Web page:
EARLY LIFE IN CHINA
The Niehs were natives of the village of Hengshan, in Hunan Province; however, Renee and her siblings were born and raised in Shanghai, Jiangsu Province. Renee was born into a well-to-do family who had made their fortune in industry in Shanghai. She was used to luxury in her early years, but she retained her empathy for the poor and the weak.
Mr. Nie Qiwei, Renee’s father, and his brother revitalized the Heng Feng Cotton Mill in the early 1900’s. The Nieh family had previously owned this factory jointly with another family. Upon the retirement of the head of that family, he sold his family’s ownership of the cotton mill to the Nieh family. Later on, due to a difference in management style with his brother, Qiwei divested his interest in the factory and became a banker.
Qiwei worked at first as a vice president of a semi-official bank. He was forced out of that position when he refused to comply with a request for four million dollars from the President of China, Yuan Shi-Kai (Reference 1). The demand did not comply with the rules of the bank, and to yield would have compromised Qiwei's principles and his adherence to the law. His courageous refusal preserved the financial integrity of the bank but dashed his prospects in the institution. In China where compliance with the wishes of the higher authority usually takes precedence over compliance with the law, Qiwei’s action was exceptional and is an example for his descendents. Afterward, Qiwei assisted a friend and worked as a vice president of a private bank.
China was undergoing a turbulent period throughout the time Renee lived there. People of her generation in general suffered tremendously because of numerous civil wars, foreign invasions, and also from natural disasters such as famines, and floods. The country suffered horrible defeats in wars against world powers. Foreign armies at one time even overran the capital, Beijing. Internally, corruption was rampant. Civil service positions were up for sale.
Revolutionary movements against the Qing dynasty had been started and failed in many cities. In 1911, the revolution inspired by Dr. Sun Yat-Sen finally succeeded in Hangkou. The Qing dynasty collapsed in the year of Renee’s birth. Later, the President of China, Yuan Shi-Kai, tried to reinstate the imperial system and failed, all within three months. Thereafter, various warlords governed different provinces of China. The power struggle between the warlords and between political parties of different philosophy caused great suffering to the citizen. The central government was bankrupted and ineffective. The country continued to slide into chaos and disarray.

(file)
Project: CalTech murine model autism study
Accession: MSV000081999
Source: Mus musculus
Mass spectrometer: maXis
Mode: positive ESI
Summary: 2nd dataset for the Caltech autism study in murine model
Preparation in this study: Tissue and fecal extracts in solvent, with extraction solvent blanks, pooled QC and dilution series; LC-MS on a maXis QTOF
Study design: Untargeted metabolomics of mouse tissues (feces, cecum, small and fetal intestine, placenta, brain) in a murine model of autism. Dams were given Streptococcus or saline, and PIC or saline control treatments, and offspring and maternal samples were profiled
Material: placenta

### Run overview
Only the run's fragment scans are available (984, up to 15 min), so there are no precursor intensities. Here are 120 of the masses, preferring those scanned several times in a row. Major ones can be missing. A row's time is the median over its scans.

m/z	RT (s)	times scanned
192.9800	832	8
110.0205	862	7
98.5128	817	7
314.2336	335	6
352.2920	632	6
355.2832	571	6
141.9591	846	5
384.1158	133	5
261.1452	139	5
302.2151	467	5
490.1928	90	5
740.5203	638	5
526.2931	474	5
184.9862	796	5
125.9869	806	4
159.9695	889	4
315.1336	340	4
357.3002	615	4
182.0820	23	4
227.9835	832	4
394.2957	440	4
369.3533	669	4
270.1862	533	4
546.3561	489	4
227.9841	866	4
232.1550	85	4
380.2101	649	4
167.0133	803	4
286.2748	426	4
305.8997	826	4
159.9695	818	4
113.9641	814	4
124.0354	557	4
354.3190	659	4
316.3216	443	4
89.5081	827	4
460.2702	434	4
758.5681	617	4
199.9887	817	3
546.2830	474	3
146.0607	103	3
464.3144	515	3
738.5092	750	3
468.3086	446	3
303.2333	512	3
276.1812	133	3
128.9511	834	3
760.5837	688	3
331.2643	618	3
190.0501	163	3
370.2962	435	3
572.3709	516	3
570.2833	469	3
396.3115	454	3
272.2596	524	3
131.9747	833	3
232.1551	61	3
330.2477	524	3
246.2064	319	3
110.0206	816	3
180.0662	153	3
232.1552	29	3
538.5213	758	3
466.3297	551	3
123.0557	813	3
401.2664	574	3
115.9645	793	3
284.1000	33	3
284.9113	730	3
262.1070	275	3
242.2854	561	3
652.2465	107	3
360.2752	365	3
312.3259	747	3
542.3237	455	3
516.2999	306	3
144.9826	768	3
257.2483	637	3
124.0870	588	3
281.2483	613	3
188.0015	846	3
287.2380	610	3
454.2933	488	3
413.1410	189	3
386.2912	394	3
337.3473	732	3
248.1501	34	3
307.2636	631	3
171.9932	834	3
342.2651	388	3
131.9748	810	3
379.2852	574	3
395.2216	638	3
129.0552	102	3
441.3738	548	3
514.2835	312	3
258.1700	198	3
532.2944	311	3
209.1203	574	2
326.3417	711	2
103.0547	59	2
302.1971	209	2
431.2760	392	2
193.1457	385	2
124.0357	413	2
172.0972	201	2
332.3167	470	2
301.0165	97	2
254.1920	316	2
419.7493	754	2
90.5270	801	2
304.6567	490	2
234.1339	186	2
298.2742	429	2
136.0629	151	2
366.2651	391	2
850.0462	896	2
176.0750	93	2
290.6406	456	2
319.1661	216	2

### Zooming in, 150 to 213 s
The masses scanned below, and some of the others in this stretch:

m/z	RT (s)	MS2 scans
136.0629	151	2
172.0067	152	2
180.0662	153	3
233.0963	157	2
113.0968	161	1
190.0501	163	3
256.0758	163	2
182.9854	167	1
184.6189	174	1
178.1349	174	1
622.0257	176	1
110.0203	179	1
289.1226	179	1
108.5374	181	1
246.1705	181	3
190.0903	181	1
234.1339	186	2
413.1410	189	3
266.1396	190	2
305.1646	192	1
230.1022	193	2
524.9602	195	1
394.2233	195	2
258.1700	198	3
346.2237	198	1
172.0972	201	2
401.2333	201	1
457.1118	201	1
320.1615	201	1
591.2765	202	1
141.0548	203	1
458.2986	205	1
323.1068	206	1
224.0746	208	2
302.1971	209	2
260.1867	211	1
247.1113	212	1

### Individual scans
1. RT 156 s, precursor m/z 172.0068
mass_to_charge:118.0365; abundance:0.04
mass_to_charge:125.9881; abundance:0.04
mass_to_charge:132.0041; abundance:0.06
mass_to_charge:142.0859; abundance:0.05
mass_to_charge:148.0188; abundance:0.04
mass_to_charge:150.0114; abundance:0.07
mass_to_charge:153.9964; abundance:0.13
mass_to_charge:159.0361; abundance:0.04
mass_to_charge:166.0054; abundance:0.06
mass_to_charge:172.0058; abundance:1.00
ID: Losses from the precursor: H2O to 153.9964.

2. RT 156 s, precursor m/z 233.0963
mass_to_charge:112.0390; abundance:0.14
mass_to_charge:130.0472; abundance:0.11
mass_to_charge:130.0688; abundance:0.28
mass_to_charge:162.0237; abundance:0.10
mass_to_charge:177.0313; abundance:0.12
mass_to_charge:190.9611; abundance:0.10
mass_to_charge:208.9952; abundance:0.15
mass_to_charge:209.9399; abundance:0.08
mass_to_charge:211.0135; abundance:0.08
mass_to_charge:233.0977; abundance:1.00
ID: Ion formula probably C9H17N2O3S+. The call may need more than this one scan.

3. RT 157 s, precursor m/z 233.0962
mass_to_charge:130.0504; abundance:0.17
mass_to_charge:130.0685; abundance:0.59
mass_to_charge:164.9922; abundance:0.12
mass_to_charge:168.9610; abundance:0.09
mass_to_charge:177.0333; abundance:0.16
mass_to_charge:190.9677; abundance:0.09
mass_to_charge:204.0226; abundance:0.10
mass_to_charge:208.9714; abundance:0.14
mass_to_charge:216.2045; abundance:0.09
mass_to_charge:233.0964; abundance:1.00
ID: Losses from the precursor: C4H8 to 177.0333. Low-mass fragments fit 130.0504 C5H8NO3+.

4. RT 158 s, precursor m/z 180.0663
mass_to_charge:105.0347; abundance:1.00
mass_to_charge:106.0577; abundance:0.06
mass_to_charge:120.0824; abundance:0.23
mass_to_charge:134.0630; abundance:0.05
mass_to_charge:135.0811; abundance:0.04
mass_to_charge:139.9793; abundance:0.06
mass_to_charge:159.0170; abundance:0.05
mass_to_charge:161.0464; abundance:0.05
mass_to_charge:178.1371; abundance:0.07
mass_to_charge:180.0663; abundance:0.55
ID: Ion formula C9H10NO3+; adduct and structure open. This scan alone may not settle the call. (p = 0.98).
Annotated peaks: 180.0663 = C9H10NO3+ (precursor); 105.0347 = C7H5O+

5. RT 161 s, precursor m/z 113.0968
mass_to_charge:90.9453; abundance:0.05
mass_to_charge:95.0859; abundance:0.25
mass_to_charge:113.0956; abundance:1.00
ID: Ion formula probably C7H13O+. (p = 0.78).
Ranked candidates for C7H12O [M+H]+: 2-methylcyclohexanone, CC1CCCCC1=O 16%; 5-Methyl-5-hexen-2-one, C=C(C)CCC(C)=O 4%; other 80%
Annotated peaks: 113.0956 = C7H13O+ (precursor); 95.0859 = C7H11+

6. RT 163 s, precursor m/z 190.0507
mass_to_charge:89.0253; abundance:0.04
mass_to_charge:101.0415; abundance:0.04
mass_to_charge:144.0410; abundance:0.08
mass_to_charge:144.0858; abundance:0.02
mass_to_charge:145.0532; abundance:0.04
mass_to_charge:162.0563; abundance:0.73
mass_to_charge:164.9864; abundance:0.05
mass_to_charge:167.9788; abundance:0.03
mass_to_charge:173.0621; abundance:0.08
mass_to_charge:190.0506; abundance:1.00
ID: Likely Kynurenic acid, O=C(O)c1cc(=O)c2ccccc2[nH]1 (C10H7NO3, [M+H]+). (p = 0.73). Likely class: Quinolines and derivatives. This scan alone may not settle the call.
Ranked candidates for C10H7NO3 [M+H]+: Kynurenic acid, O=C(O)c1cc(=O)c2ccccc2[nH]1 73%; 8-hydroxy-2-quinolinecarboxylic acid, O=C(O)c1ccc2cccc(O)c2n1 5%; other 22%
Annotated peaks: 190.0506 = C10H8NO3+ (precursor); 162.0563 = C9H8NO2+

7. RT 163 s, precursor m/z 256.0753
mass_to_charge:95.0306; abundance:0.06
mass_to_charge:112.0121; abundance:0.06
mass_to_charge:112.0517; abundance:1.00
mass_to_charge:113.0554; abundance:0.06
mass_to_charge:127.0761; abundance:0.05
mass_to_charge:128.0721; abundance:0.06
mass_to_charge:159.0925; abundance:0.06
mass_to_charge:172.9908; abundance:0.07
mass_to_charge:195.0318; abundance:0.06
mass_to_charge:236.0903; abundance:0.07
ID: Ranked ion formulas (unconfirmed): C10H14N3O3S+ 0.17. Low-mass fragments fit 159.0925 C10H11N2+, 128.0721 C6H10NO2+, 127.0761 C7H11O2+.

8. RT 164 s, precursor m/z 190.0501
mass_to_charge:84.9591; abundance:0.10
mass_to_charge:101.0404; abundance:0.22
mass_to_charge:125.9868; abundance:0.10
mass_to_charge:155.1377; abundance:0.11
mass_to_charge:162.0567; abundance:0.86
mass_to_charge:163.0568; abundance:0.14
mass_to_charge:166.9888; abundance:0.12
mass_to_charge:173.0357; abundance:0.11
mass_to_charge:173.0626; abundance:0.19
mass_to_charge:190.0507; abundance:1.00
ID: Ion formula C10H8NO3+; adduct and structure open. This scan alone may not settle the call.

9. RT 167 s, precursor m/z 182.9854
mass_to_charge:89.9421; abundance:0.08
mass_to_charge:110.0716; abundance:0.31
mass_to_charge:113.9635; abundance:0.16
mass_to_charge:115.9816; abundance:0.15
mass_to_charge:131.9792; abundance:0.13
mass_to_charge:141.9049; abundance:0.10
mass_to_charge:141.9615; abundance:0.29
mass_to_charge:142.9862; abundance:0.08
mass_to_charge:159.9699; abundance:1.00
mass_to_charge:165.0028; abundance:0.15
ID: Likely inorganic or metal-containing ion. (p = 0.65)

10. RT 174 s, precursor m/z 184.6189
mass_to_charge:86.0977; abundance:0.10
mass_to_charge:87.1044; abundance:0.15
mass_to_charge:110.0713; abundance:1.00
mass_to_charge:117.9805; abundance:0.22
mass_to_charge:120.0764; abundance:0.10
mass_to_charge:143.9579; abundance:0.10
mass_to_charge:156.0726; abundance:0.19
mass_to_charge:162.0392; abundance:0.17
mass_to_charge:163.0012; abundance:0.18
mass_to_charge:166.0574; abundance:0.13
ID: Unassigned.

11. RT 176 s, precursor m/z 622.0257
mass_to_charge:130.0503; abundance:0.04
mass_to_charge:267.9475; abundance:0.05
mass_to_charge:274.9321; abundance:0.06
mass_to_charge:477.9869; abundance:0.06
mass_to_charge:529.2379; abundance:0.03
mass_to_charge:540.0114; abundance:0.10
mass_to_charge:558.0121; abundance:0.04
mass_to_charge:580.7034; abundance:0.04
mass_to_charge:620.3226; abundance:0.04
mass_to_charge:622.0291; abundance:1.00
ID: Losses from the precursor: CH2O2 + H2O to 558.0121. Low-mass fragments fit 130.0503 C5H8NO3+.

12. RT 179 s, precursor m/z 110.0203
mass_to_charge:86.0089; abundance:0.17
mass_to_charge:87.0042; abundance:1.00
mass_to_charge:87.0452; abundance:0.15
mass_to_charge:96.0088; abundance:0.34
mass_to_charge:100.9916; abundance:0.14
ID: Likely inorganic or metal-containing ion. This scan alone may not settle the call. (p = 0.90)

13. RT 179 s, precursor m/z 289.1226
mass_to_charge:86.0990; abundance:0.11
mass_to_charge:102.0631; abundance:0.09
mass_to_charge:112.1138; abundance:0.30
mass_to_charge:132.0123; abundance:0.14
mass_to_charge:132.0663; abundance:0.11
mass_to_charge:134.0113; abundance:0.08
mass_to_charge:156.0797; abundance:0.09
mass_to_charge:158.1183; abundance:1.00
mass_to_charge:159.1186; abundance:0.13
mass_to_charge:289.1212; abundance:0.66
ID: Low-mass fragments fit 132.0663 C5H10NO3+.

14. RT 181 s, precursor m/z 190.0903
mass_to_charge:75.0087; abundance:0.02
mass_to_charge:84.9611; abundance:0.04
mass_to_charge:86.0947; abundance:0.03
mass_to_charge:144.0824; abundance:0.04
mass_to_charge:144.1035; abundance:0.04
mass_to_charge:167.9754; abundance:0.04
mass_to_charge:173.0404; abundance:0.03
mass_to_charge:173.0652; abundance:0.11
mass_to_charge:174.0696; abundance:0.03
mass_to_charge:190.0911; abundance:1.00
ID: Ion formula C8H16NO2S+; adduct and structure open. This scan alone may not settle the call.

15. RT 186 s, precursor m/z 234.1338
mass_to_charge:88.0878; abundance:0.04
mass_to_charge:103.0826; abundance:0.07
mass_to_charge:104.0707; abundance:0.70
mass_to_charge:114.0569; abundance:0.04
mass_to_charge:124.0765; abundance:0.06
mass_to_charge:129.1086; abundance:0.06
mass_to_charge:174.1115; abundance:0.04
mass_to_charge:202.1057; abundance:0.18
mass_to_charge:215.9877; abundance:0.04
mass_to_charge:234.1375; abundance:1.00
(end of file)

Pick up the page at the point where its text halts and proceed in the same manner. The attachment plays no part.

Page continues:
At the same time, China had become a quasi-colony of many foreign countries. The area occupied by each foreign country was known as a Concession. This situation continued even after the collapse of the Qing dynasty. Foreigners in China abused their power and killed randomly innocent citizens. Their occupation of China was an insult to the national pride. The Chinese citizen felt strongly against the ineptness of the government. The students and the workers manifested in street parades their dissatisfaction to the injustice, particularly in Beijing and Shanghai. Beijing was the academic center of the country. Shanghai had become the most important commercial port and industrial center in central China. The police and the foreign occupiers killed some flower of Chinese youth in various national tragedies and days of infamy. The foreigners even controlled Chinese national institutions, such as the customs service and the justice system concerning foreigners who committed crimes in China.